Caribbean Escape This item comes with a choice between four locations: Cancun, Costa Rica, Riviera maya, or Punta Cana. A trip for two in the Carribean for seven days and six nights includes walks on sandy beaches and swimming in crystal clear oceans. This item is valued at $2,000.
Luxury Chicago Weekend This item includes a three-night stay for four guests in a two-bedroom condo on Michigan Avenue. The condo is located on the 55th floor. $250 in gift cards will help with dining out in Chicago’s famous restaurants. This item’s value is listed at $3,000.
Ireland Trip This item includes a trip for eight with six days and nights in Weaver’s Cottage in Kenmare, County Kerry, Ireland. Weaver’s Cottage has four bedrooms and four baths. Highest bidder will also get a private tasting at the Jameson Distillery. This item is valued at $4,500.
Around the Region Golf Tour This item includes five separate exculsive golf dates in and out of town. Golf for four at Blue Hills Country Club, Milburn Country Club, Kansas City Country Club, Prairie Dunes Country Club and The Club at Porto Cima Resort are all included in this bid item valued at $3,200.
Summer in Steamboat Springs This item includes a two-bedroom condominium that sleeps seven at the base of the Rocky Mountains. $500 in gift cards is included for a Land Up Activity pass and local restaurant dining in Steamboat Springs. This item’s value is listed at $4,000. Photos via Vimeo
March 2021 // 07
Four teachers take initiative to incorporate Black History Month, both in our communities and around the world, into their curriculum.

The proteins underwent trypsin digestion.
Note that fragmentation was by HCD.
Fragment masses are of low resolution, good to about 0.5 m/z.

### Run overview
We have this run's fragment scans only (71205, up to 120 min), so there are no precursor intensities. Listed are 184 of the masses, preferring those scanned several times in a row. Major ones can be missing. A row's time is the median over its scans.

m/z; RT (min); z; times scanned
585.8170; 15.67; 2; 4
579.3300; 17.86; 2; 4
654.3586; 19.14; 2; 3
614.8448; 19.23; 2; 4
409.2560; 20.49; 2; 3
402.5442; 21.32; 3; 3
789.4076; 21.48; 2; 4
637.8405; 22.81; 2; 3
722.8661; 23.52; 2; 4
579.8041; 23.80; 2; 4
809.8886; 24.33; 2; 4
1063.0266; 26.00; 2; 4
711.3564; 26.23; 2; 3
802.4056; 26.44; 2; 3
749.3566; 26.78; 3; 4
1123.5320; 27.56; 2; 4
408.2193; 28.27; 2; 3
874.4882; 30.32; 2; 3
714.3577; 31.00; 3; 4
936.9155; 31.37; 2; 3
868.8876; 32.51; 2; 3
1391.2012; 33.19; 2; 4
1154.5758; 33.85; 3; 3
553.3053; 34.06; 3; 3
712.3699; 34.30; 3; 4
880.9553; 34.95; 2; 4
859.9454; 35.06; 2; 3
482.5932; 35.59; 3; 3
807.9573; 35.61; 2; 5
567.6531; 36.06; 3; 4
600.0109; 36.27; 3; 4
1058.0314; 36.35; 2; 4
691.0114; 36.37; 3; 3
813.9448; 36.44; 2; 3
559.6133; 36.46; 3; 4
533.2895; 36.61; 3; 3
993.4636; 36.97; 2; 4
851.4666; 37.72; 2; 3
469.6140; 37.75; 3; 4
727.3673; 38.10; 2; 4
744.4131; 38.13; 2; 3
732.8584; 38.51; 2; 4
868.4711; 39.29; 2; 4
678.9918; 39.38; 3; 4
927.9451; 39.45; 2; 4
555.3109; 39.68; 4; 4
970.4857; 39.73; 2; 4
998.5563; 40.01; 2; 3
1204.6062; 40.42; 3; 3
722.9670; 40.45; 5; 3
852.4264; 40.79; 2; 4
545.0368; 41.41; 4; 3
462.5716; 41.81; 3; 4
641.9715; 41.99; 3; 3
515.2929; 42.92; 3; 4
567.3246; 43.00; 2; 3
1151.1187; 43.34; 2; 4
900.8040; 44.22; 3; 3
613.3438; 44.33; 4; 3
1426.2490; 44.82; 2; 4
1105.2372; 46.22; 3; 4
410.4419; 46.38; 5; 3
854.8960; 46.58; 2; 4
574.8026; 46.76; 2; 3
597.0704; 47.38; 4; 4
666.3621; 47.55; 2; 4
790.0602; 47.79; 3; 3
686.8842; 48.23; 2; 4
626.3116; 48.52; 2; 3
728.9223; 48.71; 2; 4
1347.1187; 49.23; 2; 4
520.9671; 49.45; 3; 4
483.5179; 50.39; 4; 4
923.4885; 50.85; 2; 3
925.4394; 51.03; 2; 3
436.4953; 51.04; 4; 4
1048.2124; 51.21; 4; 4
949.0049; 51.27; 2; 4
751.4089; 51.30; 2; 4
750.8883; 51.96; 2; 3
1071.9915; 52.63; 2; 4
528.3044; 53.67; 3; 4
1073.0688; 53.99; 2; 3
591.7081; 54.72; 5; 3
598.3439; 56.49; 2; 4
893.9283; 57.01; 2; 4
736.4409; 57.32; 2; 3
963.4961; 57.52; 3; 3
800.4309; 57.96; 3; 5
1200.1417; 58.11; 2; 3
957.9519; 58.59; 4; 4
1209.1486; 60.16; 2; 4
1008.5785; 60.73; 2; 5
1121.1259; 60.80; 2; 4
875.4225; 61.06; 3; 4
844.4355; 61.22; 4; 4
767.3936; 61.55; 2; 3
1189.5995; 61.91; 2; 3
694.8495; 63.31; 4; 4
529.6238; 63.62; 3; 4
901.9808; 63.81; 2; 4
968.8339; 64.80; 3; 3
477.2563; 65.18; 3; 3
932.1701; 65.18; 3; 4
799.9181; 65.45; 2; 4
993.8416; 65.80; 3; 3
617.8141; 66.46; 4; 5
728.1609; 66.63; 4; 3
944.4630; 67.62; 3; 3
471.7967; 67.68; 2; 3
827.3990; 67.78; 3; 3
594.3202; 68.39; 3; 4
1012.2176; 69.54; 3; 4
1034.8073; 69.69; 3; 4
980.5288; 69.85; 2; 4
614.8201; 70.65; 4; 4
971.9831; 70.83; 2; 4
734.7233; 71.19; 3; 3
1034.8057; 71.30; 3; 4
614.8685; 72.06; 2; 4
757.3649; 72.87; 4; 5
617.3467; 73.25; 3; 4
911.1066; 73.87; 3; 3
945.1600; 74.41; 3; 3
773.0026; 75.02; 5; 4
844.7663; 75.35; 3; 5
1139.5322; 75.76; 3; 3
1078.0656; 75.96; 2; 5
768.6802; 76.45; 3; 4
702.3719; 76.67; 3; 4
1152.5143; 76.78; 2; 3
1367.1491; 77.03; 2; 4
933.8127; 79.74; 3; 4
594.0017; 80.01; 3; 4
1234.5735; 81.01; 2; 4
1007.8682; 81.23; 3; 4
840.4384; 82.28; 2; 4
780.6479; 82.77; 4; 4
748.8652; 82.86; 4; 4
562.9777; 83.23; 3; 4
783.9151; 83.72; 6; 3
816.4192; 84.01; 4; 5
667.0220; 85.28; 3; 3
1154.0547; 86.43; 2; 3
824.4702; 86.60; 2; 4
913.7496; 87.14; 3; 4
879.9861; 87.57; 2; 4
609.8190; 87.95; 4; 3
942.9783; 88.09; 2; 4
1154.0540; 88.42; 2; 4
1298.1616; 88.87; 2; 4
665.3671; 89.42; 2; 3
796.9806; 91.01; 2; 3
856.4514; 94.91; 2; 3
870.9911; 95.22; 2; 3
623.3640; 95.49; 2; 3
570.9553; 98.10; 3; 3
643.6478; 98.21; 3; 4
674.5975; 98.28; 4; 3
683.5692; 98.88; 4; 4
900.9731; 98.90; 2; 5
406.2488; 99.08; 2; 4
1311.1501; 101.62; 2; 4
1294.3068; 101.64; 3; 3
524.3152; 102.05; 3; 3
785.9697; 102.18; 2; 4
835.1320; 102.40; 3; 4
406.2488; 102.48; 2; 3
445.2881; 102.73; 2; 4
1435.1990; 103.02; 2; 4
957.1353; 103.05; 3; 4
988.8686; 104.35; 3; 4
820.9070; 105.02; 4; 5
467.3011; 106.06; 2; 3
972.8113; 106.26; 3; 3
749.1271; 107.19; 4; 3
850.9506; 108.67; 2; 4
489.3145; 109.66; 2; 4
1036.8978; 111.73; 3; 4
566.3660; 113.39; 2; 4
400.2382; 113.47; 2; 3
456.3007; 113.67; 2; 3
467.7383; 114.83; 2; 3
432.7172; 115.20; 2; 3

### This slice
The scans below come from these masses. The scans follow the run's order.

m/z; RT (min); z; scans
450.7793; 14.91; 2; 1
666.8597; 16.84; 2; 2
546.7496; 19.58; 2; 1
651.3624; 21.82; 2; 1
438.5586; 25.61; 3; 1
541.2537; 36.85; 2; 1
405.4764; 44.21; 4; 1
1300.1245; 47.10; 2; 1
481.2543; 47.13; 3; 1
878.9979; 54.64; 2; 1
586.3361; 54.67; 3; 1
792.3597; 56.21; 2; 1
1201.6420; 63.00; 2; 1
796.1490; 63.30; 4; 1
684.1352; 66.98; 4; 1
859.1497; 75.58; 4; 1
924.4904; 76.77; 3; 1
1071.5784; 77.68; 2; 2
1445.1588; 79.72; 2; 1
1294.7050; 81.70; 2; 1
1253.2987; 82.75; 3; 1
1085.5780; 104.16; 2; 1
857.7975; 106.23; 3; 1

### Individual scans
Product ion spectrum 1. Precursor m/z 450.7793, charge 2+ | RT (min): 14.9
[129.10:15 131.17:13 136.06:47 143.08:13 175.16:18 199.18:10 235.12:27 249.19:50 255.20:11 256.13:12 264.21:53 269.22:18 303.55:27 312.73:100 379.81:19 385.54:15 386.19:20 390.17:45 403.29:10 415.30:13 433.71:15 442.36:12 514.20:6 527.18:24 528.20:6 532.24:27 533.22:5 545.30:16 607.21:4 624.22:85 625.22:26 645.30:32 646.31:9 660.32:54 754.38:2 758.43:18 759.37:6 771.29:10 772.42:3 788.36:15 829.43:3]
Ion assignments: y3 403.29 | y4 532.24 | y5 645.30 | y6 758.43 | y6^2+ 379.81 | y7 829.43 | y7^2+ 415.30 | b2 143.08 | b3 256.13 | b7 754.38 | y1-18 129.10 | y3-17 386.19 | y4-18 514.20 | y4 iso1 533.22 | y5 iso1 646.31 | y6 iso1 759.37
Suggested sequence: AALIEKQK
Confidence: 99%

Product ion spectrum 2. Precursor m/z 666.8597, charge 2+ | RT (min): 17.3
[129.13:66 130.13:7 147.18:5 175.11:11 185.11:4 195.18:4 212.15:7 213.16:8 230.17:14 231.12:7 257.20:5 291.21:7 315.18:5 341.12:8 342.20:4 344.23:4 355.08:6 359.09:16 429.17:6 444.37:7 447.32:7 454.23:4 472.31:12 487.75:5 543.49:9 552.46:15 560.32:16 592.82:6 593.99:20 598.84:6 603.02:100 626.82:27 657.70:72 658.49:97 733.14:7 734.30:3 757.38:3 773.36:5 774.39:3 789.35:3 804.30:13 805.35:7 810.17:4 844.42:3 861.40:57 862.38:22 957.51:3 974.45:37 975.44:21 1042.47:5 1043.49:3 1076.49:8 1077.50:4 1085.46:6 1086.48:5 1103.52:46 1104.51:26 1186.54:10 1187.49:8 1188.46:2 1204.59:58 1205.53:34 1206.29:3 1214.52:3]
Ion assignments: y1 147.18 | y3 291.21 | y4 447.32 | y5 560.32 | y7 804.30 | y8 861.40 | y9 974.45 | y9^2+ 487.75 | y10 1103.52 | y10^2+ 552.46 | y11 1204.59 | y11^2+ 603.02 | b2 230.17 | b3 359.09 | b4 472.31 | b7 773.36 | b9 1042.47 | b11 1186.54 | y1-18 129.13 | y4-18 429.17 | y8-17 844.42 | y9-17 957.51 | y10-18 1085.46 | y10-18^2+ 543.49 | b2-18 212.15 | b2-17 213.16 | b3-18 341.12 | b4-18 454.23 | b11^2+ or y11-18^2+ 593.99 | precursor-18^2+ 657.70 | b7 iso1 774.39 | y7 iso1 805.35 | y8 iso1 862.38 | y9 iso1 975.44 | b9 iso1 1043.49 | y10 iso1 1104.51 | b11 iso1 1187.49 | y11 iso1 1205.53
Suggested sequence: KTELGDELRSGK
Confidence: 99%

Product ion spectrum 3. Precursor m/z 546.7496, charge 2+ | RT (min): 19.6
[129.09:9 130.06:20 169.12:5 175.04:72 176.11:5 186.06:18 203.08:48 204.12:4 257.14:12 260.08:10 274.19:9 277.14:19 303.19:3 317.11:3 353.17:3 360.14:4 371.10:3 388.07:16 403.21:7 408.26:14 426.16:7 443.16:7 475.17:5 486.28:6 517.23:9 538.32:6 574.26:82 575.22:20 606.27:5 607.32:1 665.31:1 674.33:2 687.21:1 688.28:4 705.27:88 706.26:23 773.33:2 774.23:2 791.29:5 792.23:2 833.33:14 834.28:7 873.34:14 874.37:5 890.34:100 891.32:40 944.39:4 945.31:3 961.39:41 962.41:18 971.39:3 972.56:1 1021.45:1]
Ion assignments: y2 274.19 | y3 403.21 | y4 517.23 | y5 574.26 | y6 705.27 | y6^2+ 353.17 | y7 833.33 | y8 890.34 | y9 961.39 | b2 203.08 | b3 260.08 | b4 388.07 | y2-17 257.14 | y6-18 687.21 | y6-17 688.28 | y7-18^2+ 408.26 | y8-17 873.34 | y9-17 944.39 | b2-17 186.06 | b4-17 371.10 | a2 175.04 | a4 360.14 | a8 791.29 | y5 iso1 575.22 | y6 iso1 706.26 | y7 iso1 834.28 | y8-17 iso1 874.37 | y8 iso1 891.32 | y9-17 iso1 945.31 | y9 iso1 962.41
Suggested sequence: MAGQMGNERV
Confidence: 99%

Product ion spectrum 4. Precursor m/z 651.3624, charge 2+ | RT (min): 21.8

ith over half of the countries in Africa speaking French, 29 to be exact, French teacher Elizabeth Bono decided she wanted to make sure her students learned about French and African history through a project the entire French program would take part in. “We wanted to celebrate the French speaking people of Africa because French is spoken in 29 different countries in Africa, and so we wanted to give a little history of why,” Bono said. “The reason is because of French imperialism.” Bono wanted to emphasize the oppression the Africans were under during French imperialism and the damage that the French left through their unfair practices towards the native African people, according to Bono. “The French colonized these countries and it’s not a good history. They abused the people there and exploited the resources,” Bono said. “There’s a lot of scars from that imperialism and there was a lot of suffering.” She had all of the French students research a famous Franco-African and create a poster about them which she then hung up on the wall outside her classroom which also features an enormous map of Africa. “My favorite part about making the posters was getting to learn about all these new people I had never heard of and the amazing things they did,” senior Emma Aguayo said.